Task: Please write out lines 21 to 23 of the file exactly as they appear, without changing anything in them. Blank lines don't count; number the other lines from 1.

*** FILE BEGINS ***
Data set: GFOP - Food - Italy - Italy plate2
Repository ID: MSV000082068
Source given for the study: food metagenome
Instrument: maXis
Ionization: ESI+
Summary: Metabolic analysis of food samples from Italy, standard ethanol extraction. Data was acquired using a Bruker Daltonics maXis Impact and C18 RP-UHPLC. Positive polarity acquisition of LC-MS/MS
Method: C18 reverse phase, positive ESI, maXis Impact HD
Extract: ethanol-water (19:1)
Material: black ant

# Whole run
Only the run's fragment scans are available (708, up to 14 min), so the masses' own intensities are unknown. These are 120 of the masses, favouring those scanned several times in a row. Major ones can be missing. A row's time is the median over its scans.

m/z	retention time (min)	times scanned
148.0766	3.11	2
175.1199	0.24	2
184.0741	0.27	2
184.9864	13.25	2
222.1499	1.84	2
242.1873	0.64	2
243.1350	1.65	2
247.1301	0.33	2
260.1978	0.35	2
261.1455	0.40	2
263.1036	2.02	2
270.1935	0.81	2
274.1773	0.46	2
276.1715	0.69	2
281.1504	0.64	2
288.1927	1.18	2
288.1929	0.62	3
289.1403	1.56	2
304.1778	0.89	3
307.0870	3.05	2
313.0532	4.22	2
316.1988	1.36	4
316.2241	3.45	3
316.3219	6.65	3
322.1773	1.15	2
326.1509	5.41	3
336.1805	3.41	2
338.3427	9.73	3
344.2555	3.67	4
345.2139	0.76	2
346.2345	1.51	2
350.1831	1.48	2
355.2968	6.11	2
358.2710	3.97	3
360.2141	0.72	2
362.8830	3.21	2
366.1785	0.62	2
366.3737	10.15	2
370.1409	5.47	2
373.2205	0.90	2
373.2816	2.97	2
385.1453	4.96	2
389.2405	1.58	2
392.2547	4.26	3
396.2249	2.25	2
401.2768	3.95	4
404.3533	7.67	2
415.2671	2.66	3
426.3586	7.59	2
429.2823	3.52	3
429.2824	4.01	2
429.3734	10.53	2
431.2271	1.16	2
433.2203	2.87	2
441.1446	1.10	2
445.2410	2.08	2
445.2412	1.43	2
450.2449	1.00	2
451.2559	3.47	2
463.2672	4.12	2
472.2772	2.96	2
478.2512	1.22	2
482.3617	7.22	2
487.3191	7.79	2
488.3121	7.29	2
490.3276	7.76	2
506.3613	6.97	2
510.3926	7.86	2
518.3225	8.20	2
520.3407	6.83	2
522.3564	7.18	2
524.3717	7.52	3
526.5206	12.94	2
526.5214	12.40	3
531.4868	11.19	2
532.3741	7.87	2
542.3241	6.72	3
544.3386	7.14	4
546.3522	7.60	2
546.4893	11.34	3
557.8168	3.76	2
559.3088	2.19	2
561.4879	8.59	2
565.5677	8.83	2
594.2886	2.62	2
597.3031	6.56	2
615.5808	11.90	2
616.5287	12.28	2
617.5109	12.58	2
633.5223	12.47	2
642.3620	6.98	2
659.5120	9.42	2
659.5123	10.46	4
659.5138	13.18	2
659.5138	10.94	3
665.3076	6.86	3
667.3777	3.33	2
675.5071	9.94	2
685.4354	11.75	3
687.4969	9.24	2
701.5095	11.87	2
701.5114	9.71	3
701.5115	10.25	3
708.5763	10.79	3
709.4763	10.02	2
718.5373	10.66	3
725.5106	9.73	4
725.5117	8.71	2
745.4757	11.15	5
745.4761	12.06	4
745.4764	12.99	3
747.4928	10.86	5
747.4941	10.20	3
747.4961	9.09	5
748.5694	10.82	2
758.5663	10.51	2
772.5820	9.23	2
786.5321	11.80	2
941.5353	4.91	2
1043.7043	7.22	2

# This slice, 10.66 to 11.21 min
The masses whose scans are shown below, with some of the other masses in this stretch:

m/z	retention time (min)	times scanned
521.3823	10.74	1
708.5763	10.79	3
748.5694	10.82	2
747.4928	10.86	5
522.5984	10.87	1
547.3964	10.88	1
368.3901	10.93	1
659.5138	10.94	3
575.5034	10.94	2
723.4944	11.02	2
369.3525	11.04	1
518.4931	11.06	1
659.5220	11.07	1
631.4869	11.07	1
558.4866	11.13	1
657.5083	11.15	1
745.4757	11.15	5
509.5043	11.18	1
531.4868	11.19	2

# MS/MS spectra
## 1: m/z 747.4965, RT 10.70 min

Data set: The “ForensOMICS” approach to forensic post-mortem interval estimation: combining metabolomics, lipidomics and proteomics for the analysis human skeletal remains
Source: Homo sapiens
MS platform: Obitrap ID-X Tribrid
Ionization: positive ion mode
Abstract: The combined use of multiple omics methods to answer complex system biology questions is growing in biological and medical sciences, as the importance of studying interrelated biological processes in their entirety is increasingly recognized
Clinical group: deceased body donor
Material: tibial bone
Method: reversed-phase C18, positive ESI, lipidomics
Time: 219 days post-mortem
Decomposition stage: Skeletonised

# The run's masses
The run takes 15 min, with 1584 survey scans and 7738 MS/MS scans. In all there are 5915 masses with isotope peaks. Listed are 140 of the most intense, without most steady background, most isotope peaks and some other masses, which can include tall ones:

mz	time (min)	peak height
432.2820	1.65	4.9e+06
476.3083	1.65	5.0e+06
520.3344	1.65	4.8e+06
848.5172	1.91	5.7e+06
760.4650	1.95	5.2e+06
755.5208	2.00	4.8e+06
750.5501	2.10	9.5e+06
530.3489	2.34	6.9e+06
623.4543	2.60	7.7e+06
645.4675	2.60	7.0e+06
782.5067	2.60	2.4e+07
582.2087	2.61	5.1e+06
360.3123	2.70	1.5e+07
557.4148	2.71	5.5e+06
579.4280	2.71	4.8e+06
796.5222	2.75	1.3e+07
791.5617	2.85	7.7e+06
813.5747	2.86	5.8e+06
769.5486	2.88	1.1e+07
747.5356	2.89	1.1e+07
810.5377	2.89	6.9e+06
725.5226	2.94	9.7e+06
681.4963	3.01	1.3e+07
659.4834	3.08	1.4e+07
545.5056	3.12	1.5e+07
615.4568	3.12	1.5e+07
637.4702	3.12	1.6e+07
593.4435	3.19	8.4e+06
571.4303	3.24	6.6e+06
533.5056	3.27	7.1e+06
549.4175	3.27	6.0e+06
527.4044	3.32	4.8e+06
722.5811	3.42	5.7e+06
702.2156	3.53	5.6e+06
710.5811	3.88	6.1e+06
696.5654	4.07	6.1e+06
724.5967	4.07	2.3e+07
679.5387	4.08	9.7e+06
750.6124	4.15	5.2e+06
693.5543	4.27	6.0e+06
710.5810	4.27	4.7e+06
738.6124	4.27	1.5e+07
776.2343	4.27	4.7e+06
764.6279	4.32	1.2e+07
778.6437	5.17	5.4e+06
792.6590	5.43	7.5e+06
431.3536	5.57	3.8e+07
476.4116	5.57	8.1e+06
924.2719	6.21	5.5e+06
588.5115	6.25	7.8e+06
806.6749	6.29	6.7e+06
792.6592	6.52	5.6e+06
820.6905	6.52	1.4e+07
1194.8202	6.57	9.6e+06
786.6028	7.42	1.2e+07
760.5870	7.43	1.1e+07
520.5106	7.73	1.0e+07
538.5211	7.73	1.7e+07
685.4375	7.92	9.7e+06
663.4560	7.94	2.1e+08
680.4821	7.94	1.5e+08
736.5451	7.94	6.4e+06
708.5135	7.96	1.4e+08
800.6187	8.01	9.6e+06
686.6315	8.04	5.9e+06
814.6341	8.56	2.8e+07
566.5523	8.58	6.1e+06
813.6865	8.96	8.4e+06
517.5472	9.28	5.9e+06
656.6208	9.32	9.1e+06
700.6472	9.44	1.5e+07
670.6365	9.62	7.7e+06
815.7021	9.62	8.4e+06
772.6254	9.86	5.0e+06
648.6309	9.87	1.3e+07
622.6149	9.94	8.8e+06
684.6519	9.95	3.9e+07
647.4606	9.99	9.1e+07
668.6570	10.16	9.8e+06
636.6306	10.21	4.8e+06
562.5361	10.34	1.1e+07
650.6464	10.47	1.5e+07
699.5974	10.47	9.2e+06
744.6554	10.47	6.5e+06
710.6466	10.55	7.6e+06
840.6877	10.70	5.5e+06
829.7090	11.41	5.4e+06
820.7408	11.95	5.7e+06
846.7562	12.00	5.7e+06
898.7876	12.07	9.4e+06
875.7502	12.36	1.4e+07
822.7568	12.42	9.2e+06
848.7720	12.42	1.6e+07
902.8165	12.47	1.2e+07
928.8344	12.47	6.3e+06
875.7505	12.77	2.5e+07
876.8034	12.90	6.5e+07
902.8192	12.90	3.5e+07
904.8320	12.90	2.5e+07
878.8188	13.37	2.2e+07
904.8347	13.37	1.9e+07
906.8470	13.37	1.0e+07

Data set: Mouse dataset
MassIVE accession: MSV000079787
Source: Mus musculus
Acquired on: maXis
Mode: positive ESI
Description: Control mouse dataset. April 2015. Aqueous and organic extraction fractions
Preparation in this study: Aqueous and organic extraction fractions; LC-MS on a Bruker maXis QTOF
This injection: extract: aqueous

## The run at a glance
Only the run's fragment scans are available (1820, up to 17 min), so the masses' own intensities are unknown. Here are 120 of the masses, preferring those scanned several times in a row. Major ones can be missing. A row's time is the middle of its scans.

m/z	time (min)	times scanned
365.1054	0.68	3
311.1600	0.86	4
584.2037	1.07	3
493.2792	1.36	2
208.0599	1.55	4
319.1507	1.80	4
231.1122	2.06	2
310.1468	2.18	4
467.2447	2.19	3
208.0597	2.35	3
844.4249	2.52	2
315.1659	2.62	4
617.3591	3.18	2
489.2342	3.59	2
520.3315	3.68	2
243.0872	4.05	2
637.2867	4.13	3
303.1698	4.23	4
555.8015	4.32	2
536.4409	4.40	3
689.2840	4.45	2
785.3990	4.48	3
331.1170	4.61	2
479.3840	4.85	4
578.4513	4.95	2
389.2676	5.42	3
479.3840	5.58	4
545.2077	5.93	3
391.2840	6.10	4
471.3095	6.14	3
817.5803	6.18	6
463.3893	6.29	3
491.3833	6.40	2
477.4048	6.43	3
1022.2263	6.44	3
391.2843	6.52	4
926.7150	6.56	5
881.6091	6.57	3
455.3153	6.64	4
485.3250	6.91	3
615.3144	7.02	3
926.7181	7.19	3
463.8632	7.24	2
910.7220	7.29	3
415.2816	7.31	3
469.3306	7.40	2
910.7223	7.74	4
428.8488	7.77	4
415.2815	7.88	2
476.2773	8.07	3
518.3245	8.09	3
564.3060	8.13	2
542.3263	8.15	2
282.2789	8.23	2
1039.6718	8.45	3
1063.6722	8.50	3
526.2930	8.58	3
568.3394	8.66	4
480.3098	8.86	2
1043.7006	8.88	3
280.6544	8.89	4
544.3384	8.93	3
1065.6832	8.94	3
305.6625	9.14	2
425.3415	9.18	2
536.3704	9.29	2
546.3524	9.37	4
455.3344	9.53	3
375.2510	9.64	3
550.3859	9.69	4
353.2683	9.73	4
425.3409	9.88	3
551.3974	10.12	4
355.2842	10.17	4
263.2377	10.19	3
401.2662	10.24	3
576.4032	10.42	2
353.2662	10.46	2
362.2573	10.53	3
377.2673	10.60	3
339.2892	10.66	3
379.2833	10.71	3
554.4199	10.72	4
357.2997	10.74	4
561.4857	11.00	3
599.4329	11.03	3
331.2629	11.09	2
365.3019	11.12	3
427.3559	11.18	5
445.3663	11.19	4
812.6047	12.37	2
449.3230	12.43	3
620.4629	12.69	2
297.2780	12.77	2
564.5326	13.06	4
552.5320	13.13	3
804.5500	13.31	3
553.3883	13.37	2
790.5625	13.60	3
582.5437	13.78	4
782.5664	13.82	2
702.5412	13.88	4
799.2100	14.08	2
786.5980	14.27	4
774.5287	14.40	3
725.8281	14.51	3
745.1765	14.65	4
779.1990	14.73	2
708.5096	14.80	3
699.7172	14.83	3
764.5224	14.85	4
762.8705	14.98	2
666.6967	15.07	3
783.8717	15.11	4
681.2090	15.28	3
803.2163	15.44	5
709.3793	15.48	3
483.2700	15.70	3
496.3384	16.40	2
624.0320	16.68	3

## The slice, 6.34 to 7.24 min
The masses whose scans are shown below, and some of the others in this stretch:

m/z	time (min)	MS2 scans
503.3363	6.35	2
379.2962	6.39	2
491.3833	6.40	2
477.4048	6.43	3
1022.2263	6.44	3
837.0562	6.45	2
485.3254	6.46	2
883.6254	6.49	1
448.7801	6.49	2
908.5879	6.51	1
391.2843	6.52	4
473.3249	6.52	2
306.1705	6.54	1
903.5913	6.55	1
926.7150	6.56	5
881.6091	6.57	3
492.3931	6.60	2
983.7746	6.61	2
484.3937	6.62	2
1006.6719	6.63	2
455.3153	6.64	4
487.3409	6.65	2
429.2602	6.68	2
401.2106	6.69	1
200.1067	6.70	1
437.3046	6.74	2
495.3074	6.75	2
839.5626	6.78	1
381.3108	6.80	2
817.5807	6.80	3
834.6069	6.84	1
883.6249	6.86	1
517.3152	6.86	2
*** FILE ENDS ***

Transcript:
260.1978	0.35	2
261.1455	0.40	2
263.1036	2.02	2